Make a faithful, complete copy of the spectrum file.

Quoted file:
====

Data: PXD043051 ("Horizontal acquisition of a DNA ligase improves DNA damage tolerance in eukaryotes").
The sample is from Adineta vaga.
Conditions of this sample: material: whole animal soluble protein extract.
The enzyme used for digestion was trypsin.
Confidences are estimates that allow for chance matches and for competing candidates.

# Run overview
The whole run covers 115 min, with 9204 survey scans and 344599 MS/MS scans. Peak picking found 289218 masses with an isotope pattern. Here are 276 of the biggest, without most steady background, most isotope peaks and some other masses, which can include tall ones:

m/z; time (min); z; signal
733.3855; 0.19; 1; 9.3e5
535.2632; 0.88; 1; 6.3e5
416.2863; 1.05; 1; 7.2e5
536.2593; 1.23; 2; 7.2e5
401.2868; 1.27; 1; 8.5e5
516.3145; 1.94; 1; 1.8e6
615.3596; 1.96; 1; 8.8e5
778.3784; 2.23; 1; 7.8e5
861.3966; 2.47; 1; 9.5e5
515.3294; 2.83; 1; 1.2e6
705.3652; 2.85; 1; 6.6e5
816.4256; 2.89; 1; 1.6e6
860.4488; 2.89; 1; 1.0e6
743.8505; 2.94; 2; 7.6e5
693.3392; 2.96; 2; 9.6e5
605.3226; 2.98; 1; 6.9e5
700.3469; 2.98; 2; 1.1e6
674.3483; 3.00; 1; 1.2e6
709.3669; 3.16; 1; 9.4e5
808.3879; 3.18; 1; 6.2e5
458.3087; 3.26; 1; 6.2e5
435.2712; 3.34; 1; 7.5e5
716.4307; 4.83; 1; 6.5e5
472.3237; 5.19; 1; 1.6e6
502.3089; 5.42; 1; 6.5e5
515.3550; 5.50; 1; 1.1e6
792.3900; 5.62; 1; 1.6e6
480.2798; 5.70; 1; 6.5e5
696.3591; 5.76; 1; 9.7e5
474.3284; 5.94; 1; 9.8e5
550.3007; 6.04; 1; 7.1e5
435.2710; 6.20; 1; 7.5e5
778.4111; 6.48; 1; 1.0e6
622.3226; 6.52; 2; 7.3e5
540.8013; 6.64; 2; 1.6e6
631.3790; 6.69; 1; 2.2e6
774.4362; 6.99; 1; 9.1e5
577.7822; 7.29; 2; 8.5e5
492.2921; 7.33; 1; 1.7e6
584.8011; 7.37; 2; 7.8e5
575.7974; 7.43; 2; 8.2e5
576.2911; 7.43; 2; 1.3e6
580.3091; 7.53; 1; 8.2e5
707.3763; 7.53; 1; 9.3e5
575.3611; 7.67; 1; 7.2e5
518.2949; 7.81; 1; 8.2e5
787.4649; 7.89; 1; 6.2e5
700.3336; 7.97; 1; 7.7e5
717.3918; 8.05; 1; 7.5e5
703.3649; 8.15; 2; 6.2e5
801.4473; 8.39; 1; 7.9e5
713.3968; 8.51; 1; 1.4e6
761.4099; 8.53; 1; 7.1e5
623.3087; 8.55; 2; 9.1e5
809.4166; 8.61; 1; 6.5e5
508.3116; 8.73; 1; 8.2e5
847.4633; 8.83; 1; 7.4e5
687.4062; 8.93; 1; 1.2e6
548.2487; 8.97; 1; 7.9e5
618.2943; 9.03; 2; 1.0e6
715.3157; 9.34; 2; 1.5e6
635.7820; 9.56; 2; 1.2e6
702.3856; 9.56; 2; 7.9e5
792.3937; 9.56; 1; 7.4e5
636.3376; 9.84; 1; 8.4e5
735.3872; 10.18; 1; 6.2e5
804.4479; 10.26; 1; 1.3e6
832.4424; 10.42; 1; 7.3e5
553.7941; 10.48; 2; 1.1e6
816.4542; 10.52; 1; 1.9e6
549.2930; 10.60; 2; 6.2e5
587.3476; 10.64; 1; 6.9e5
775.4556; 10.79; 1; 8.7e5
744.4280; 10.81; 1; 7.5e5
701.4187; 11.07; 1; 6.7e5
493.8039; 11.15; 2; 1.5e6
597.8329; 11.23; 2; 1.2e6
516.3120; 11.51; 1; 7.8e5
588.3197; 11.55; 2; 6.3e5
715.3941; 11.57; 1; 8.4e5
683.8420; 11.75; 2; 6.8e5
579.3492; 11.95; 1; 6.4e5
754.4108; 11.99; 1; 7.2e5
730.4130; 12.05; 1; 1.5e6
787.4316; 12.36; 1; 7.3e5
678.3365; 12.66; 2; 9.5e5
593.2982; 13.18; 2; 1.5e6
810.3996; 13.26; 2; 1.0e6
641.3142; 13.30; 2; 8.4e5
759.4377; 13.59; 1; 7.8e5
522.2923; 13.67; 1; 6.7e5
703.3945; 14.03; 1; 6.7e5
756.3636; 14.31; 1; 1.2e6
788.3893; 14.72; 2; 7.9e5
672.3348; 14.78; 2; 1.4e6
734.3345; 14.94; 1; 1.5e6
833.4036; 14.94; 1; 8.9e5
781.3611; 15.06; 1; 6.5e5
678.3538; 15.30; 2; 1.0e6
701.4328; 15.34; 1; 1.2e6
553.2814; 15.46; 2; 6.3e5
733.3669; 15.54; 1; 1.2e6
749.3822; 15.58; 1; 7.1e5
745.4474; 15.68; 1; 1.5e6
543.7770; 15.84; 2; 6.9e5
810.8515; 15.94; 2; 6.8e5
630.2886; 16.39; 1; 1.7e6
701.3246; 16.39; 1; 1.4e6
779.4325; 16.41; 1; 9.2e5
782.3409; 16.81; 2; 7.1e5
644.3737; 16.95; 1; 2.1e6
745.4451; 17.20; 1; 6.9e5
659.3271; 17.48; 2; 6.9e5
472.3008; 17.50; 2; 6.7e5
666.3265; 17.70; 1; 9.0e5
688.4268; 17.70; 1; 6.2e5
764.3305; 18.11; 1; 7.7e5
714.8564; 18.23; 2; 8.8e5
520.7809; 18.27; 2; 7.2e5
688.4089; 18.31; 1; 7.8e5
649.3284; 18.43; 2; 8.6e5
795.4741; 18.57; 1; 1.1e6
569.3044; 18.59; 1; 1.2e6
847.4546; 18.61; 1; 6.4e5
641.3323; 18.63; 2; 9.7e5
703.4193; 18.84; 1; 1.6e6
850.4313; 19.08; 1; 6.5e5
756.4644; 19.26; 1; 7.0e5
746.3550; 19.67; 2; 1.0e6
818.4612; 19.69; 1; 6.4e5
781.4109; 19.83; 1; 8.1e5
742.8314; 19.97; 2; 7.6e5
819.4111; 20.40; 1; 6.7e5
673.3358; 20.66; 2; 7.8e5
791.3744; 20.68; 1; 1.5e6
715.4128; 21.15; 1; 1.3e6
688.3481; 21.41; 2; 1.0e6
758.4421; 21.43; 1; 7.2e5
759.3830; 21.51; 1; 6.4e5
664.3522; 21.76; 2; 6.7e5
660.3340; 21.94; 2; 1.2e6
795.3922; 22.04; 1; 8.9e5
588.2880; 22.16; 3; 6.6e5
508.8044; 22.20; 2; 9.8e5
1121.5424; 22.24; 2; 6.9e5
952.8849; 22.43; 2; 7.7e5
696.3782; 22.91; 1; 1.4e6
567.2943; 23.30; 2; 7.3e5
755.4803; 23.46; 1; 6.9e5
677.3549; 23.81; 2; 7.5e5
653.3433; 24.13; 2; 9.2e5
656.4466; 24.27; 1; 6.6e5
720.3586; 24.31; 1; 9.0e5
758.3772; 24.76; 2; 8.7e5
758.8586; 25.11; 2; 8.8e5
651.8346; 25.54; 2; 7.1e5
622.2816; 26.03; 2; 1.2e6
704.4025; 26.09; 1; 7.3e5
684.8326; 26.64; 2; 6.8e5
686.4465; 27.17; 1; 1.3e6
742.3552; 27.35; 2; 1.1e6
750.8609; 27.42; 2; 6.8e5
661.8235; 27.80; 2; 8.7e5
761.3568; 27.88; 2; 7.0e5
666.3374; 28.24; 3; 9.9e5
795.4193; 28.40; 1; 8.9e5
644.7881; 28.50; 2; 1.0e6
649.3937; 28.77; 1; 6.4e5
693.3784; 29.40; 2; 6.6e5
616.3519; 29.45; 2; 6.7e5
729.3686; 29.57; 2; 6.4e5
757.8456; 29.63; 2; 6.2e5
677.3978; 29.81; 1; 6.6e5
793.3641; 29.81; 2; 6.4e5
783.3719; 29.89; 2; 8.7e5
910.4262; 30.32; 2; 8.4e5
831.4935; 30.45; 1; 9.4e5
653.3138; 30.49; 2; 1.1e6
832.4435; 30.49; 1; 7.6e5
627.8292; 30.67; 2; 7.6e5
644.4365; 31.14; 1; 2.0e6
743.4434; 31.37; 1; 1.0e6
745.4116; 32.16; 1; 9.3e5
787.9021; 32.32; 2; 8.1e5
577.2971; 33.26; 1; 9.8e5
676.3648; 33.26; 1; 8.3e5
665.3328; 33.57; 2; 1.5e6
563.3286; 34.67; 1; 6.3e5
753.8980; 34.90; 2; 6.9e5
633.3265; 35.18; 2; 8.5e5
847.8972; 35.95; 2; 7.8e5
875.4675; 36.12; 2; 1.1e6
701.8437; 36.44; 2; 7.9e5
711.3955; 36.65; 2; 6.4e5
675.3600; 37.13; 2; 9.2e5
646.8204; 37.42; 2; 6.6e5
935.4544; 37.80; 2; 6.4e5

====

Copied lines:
Data: PXD043051 ("Horizontal acquisition of a DNA ligase improves DNA damage tolerance in eukaryotes").
The sample is from Adineta vaga.
Conditions of this sample: material: whole animal soluble protein extract.
The enzyme used for digestion was trypsin.
Confidences are estimates that allow for chance matches and for competing candidates.

# Run overview
The whole run covers 115 min, with 9204 survey scans and 344599 MS/MS scans. Peak picking found 289218 masses with an isotope pattern. Here are 276 of the biggest, without most steady background, most isotope peaks and some other masses, which can include tall ones:

m/z; time (min); z; signal
733.3855; 0.19; 1; 9.3e5
535.2632; 0.88; 1; 6.3e5
416.2863; 1.05; 1; 7.2e5
536.2593; 1.23; 2; 7.2e5
401.2868; 1.27; 1; 8.5e5
516.3145; 1.94; 1; 1.8e6
615.3596; 1.96; 1; 8.8e5
778.3784; 2.23; 1; 7.8e5
861.3966; 2.47; 1; 9.5e5
515.3294; 2.83; 1; 1.2e6
705.3652; 2.85; 1; 6.6e5
816.4256; 2.89; 1; 1.6e6
860.4488; 2.89; 1; 1.0e6
743.8505; 2.94; 2; 7.6e5
693.3392; 2.96; 2; 9.6e5
605.3226; 2.98; 1; 6.9e5
700.3469; 2.98; 2; 1.1e6
674.3483; 3.00; 1; 1.2e6
709.3669; 3.16; 1; 9.4e5
808.3879; 3.18; 1; 6.2e5
458.3087; 3.26; 1; 6.2e5
435.2712; 3.34; 1; 7.5e5
716.4307; 4.83; 1; 6.5e5
472.3237; 5.19; 1; 1.6e6
502.3089; 5.42; 1; 6.5e5
515.3550; 5.50; 1; 1.1e6
792.3900; 5.62; 1; 1.6e6
480.2798; 5.70; 1; 6.5e5
696.3591; 5.76; 1; 9.7e5
474.3284; 5.94; 1; 9.8e5
550.3007; 6.04; 1; 7.1e5
435.2710; 6.20; 1; 7.5e5
778.4111; 6.48; 1; 1.0e6
622.3226; 6.52; 2; 7.3e5
540.8013; 6.64; 2; 1.6e6
631.3790; 6.69; 1; 2.2e6
774.4362; 6.99; 1; 9.1e5
577.7822; 7.29; 2; 8.5e5
492.2921; 7.33; 1; 1.7e6
584.8011; 7.37; 2; 7.8e5
575.7974; 7.43; 2; 8.2e5
576.2911; 7.43; 2; 1.3e6
580.3091; 7.53; 1; 8.2e5
707.3763; 7.53; 1; 9.3e5
575.3611; 7.67; 1; 7.2e5
518.2949; 7.81; 1; 8.2e5
787.4649; 7.89; 1; 6.2e5
700.3336; 7.97; 1; 7.7e5
717.3918; 8.05; 1; 7.5e5
703.3649; 8.15; 2; 6.2e5
801.4473; 8.39; 1; 7.9e5
713.3968; 8.51; 1; 1.4e6
761.4099; 8.53; 1; 7.1e5
623.3087; 8.55; 2; 9.1e5
809.4166; 8.61; 1; 6.5e5
508.3116; 8.73; 1; 8.2e5
847.4633; 8.83; 1; 7.4e5
687.4062; 8.93; 1; 1.2e6
548.2487; 8.97; 1; 7.9e5
618.2943; 9.03; 2; 1.0e6
715.3157; 9.34; 2; 1.5e6
635.7820; 9.56; 2; 1.2e6
702.3856; 9.56; 2; 7.9e5
792.3937; 9.56; 1; 7.4e5
636.3376; 9.84; 1; 8.4e5
735.3872; 10.18; 1; 6.2e5
804.4479; 10.26; 1; 1.3e6
832.4424; 10.42; 1; 7.3e5
553.7941; 10.48; 2; 1.1e6
816.4542; 10.52; 1; 1.9e6
549.2930; 10.60; 2; 6.2e5
587.3476; 10.64; 1; 6.9e5
775.4556; 10.79; 1; 8.7e5
744.4280; 10.81; 1; 7.5e5
701.4187; 11.07; 1; 6.7e5
493.8039; 11.15; 2; 1.5e6
597.8329; 11.23; 2; 1.2e6
516.3120; 11.51; 1; 7.8e5
588.3197; 11.55; 2; 6.3e5
715.3941; 11.57; 1; 8.4e5
683.8420; 11.75; 2; 6.8e5
579.3492; 11.95; 1; 6.4e5
754.4108; 11.99; 1; 7.2e5
730.4130; 12.05; 1; 1.5e6
787.4316; 12.36; 1; 7.3e5
678.3365; 12.66; 2; 9.5e5
593.2982; 13.18; 2; 1.5e6
810.3996; 13.26; 2; 1.0e6
641.3142; 13.30; 2; 8.4e5
759.4377; 13.59; 1; 7.8e5
522.2923; 13.67; 1; 6.7e5
703.3945; 14.03; 1; 6.7e5
756.3636; 14.31; 1; 1.2e6
788.3893; 14.72; 2; 7.9e5
672.3348; 14.78; 2; 1.4e6
734.3345; 14.94; 1; 1.5e6
833.4036; 14.94; 1; 8.9e5
781.3611; 15.06; 1; 6.5e5
678.3538; 15.30; 2; 1.0e6
701.4328; 15.34; 1; 1.2e6
553.2814; 15.46; 2; 6.3e5
733.3669; 15.54; 1; 1.2e6
749.3822; 15.58; 1; 7.1e5
745.4474; 15.68; 1; 1.5e6
543.7770; 15.84; 2; 6.9e5
810.8515; 15.94; 2; 6.8e5
630.2886; 16.39; 1; 1.7e6
701.3246; 16.39; 1; 1.4e6
779.4325; 16.41; 1; 9.2e5
782.3409; 16.81; 2; 7.1e5
644.3737; 16.95; 1; 2.1e6
745.4451; 17.20; 1; 6.9e5
659.3271; 17.48; 2; 6.9e5
472.3008; 17.50; 2; 6.7e5
666.3265; 17.70; 1; 9.0e5
688.4268; 17.70; 1; 6.2e5
764.3305; 18.11; 1; 7.7e5
714.8564; 18.23; 2; 8.8e5
520.7809; 18.27; 2; 7.2e5
688.4089; 18.31; 1; 7.8e5
649.3284; 18.43; 2; 8.6e5
795.4741; 18.57; 1; 1.1e6
569.3044; 18.59; 1; 1.2e6
847.4546; 18.61; 1; 6.4e5
641.3323; 18.63; 2; 9.7e5
703.4193; 18.84; 1; 1.6e6
850.4313; 19.08; 1; 6.5e5
756.4644; 19.26; 1; 7.0e5
746.3550; 19.67; 2; 1.0e6
818.4612; 19.69; 1; 6.4e5
781.4109; 19.83; 1; 8.1e5
742.8314; 19.97; 2; 7.6e5
819.4111; 20.40; 1; 6.7e5
673.3358; 20.66; 2; 7.8e5
791.3744; 20.68; 1; 1.5e6
715.4128; 21.15; 1; 1.3e6
688.3481; 21.41; 2; 1.0e6
758.4421; 21.43; 1; 7.2e5
759.3830; 21.51; 1; 6.4e5
664.3522; 21.76; 2; 6.7e5
660.3340; 21.94; 2; 1.2e6
795.3922; 22.04; 1; 8.9e5
588.2880; 22.16; 3; 6.6e5
508.8044; 22.20; 2; 9.8e5
1121.5424; 22.24; 2; 6.9e5
952.8849; 22.43; 2; 7.7e5
696.3782; 22.91; 1; 1.4e6
567.2943; 23.30; 2; 7.3e5
755.4803; 23.46; 1; 6.9e5
677.3549; 23.81; 2; 7.5e5
653.3433; 24.13; 2; 9.2e5
656.4466; 24.27; 1; 6.6e5
720.3586; 24.31; 1; 9.0e5
758.3772; 24.76; 2; 8.7e5
758.8586; 25.11; 2; 8.8e5
651.8346; 25.54; 2; 7.1e5
622.2816; 26.03; 2; 1.2e6
704.4025; 26.09; 1; 7.3e5
684.8326; 26.64; 2; 6.8e5
686.4465; 27.17; 1; 1.3e6
742.3552; 27.35; 2; 1.1e6
750.8609; 27.42; 2; 6.8e5
661.8235; 27.80; 2; 8.7e5
761.3568; 27.88; 2; 7.0e5
666.3374; 28.24; 3; 9.9e5
795.4193; 28.40; 1; 8.9e5
644.7881; 28.50; 2; 1.0e6
649.3937; 28.77; 1; 6.4e5
693.3784; 29.40; 2; 6.6e5
616.3519; 29.45; 2; 6.7e5
729.3686; 29.57; 2; 6.4e5
757.8456; 29.63; 2; 6.2e5
677.3978; 29.81; 1; 6.6e5
793.3641; 29.81; 2; 6.4e5
783.3719; 29.89; 2; 8.7e5
910.4262; 30.32; 2; 8.4e5
831.4935; 30.45; 1; 9.4e5
653.3138; 30.49; 2; 1.1e6
832.4435; 30.49; 1; 7.6e5
627.8292; 30.67; 2; 7.6e5
644.4365; 31.14; 1; 2.0e6
743.4434; 31.37; 1; 1.0e6
745.4116; 32.16; 1; 9.3e5
787.9021; 32.32; 2; 8.1e5
577.2971; 33.26; 1; 9.8e5
676.3648; 33.26; 1; 8.3e5
665.3328; 33.57; 2; 1.5e6
563.3286; 34.67; 1; 6.3e5
753.8980; 34.90; 2; 6.9e5
633.3265; 35.18; 2; 8.5e5
847.8972; 35.95; 2; 7.8e5
875.4675; 36.12; 2; 1.1e6
701.8437; 36.44; 2; 7.9e5
711.3955; 36.65; 2; 6.4e5
675.3600; 37.13; 2; 9.2e5
646.8204; 37.42; 2; 6.6e5
935.4544; 37.80; 2; 6.4e5